So the new Spidey series manages to arrive in just the second movie at the place which the first series finally reached in the third: the battle against three villains at once, one of whom is made ridiculous. The latter is the Rhino, played by Paul Giamatti (!!) as a guy in a mechanical suit. A more important villain is Electro, played by Jamie Foxx (!) in a blue CGI glow which appears to be a direct visual ripoff of Doctor Manhattan, including black undies but, since this is PG-13, no swinging junk. And there’s yet another Goblin iteration. Feh.
Word of mouth is not good. “Movie Bob” Chipman, for one, described this as being not a movie, but a powerpoint presentation for Sony stockholders.
If you are such a stockholder, my advice is sell. The studio is massively disorganized, and also has a pattern of driving away important people. They dicked around with Sam Raimi until he went “screw you guys I’m going home”, then they fired the executives who had laid out the path for a long-running Amazing Spider-Man universe, and the story goes that one studio suit impulsively fired Andrew Garfield just because, when Garfield begged off of one personal appearance on tour, this exec took it as a personal affront. Word on the street is that the parent Sony corporation is now just looking for someone to take the former Columbia Pictures off their hands, since they clearly have no idea how to run it.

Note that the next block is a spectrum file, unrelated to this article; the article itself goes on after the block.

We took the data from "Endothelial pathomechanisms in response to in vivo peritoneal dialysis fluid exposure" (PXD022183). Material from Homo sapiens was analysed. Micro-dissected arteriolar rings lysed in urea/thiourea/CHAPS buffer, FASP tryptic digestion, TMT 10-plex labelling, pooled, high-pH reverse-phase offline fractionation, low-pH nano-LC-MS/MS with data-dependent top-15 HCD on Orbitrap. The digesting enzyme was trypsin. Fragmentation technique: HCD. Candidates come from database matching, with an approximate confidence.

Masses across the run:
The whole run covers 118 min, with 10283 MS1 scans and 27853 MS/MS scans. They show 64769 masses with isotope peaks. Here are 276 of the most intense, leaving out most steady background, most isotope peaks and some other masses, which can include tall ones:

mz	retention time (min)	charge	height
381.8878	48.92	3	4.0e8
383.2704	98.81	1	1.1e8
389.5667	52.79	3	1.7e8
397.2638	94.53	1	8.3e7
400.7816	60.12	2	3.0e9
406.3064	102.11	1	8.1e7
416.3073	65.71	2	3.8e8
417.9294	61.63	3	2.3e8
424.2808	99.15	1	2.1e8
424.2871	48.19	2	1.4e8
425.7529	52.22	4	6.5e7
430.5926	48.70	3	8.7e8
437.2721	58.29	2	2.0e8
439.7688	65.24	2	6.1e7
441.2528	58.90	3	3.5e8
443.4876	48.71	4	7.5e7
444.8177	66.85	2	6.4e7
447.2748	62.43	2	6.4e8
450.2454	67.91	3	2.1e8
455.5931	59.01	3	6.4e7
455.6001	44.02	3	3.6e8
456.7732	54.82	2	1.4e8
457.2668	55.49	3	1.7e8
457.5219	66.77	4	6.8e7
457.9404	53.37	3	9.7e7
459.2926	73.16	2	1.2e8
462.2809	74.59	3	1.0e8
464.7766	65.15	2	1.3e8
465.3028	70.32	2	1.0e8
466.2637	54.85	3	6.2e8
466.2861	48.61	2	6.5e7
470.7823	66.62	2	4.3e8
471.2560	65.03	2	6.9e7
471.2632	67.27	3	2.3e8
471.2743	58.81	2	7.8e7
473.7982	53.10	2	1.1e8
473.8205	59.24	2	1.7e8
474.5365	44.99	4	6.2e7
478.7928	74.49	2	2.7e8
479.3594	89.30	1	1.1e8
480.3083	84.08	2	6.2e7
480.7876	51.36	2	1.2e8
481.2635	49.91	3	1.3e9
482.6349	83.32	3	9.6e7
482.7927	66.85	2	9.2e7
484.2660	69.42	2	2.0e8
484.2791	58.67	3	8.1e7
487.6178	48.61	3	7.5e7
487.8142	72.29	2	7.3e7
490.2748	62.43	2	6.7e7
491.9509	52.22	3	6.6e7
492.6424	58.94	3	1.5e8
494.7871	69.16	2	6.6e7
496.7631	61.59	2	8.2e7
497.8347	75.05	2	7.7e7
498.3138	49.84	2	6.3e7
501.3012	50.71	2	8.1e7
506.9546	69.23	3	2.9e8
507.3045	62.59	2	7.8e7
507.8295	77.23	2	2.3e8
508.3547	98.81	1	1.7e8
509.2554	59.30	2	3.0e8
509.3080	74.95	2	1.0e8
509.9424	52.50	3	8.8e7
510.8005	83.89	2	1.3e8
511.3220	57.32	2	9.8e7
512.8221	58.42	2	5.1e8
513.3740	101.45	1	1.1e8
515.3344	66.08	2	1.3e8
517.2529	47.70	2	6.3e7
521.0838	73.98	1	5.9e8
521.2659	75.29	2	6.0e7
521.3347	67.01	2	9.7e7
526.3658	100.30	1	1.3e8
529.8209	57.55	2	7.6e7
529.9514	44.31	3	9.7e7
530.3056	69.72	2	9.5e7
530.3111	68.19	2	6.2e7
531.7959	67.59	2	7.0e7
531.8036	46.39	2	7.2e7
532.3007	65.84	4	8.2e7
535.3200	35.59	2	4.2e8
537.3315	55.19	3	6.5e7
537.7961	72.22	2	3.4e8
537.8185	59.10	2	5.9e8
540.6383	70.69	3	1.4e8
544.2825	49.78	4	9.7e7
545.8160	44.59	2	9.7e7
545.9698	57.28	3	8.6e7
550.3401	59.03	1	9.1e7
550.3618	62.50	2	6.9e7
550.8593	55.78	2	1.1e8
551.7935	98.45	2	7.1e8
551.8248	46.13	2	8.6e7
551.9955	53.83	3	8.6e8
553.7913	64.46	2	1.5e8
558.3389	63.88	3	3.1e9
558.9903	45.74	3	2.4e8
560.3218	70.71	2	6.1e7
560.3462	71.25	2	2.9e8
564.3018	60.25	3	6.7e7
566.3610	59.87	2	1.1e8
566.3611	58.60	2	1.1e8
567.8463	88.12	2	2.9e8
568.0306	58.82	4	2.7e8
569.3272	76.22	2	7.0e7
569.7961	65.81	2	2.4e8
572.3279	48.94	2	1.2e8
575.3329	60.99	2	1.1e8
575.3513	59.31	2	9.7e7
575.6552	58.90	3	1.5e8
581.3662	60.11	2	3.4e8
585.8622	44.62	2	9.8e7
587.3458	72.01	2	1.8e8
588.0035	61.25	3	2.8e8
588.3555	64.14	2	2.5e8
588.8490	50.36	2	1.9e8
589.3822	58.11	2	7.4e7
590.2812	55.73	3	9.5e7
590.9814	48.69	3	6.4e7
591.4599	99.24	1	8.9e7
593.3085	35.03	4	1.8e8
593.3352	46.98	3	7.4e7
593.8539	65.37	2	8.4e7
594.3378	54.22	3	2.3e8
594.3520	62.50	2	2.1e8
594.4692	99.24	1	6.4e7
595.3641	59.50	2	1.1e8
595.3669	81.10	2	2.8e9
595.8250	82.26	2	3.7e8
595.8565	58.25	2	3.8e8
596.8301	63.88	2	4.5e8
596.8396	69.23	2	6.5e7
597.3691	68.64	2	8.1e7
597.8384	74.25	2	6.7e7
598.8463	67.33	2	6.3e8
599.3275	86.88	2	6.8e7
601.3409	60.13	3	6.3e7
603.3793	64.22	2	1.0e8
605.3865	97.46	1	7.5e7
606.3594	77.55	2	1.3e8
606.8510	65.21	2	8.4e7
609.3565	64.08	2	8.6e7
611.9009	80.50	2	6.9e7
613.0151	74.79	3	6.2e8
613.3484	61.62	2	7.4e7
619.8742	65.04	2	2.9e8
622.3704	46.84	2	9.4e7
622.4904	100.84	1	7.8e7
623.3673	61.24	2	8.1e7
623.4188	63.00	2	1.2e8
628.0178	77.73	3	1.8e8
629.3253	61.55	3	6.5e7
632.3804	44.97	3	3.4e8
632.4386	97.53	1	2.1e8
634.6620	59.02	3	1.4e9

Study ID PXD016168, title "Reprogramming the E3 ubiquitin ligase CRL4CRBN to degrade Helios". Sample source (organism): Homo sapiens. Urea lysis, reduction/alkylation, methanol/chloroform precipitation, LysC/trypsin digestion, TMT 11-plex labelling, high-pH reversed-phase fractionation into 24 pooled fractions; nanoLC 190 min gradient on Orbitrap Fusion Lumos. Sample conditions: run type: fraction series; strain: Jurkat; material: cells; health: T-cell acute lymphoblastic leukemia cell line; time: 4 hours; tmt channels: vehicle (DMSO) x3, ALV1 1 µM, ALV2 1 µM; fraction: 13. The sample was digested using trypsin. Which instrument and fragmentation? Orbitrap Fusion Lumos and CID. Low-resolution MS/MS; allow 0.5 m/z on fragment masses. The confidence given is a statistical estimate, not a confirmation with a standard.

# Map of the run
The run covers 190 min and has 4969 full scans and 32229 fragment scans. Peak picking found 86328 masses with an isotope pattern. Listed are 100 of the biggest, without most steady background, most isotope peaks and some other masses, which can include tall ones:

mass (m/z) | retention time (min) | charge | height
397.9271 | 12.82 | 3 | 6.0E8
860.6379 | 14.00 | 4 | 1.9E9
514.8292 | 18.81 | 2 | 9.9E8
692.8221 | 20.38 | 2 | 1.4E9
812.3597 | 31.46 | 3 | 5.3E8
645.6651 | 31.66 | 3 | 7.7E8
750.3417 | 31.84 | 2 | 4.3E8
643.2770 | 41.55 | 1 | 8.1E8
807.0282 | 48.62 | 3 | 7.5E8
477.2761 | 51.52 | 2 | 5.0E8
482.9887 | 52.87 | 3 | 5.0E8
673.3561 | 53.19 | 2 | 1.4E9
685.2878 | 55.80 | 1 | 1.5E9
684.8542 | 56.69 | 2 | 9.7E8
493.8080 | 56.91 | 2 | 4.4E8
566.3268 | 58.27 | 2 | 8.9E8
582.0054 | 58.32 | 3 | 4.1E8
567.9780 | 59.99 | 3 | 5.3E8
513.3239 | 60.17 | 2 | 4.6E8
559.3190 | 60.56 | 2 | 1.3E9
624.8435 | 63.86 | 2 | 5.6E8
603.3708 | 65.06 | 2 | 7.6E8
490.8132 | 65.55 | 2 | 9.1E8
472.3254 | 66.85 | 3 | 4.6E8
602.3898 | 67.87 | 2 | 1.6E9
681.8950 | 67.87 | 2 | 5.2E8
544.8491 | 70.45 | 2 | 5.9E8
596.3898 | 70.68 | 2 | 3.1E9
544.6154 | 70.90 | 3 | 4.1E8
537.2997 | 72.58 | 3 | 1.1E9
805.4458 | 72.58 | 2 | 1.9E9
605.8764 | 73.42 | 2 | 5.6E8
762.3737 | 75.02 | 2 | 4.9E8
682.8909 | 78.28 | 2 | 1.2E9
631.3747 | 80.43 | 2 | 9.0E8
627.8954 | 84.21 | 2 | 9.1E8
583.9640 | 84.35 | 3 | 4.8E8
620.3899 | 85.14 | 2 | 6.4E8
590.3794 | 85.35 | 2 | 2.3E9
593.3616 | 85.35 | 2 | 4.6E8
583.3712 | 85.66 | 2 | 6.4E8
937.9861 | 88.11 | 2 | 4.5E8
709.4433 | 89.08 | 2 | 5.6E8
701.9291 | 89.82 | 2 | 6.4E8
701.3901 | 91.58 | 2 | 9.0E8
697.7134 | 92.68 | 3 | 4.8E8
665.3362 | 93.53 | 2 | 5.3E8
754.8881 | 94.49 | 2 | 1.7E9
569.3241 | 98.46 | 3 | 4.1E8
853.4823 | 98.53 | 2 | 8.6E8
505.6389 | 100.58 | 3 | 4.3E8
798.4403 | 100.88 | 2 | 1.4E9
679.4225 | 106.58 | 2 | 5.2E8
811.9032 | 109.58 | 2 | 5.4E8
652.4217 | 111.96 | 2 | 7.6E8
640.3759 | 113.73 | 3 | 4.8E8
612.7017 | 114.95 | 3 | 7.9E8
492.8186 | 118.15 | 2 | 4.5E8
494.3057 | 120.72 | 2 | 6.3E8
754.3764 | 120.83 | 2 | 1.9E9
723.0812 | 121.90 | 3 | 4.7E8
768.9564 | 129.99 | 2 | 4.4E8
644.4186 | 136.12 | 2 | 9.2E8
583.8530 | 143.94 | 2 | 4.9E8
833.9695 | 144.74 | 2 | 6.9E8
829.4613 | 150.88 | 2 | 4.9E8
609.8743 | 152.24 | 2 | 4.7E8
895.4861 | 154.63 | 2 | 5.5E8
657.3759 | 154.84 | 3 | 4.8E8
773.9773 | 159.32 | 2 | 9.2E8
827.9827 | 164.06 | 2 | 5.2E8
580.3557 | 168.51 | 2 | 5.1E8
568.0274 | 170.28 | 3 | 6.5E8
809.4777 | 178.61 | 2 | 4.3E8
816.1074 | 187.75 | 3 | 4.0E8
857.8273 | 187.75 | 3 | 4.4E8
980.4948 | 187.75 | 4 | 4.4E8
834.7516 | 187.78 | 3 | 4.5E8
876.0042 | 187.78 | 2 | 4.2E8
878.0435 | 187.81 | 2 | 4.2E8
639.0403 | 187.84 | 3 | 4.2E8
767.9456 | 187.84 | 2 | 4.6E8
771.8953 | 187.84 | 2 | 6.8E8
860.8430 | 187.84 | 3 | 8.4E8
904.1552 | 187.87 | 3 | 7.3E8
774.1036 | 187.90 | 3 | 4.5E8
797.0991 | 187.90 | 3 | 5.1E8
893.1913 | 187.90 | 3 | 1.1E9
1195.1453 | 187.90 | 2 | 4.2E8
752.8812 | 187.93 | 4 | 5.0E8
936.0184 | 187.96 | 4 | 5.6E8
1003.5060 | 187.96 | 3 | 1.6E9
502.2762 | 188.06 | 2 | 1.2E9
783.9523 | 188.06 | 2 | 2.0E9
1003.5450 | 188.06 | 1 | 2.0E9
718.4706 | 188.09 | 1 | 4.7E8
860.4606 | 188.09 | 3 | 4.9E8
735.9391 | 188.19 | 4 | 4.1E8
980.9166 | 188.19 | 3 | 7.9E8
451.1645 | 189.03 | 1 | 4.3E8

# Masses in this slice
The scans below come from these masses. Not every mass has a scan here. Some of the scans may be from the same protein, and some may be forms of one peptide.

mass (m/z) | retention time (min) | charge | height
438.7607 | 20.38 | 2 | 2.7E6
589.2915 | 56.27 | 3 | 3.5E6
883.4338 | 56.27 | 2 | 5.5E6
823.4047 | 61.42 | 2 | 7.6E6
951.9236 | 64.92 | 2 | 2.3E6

Perhaps this kind of loose-cannon management is a somewhat natural consequence of slapping overseas ownership and branding onto what is essentially still an American studio — the former Columbia Pictures. If, as some say, studios are essentially a highly specialized form of investment bank, then it can’t be a great idea to put an ocean and a language barrier between those responsible for keeping the outfit on a sound financial footing, and those who work with the creatives and know the ins and outs of how hits get made.
So yeah, all the much-touted plans for an Amazing Spider-Man 3 and 4, plus various spinoffs such as the Sinister Six, are now null and void, even though the franchise was having no trouble making solid profits. The survivors left standing at Sony have given up on each other and thrown in the towel, deciding that the best financial use of the Spidey rights is to just lease the character back to Marvel Studios. And Marvel is wasting no time in establishing whose story universe now has Spider-Man in it: they’re skipping the whole question of how to re-reboot the story of Peter Parker, and just throwing him straight into the action in Captain America: Civil War.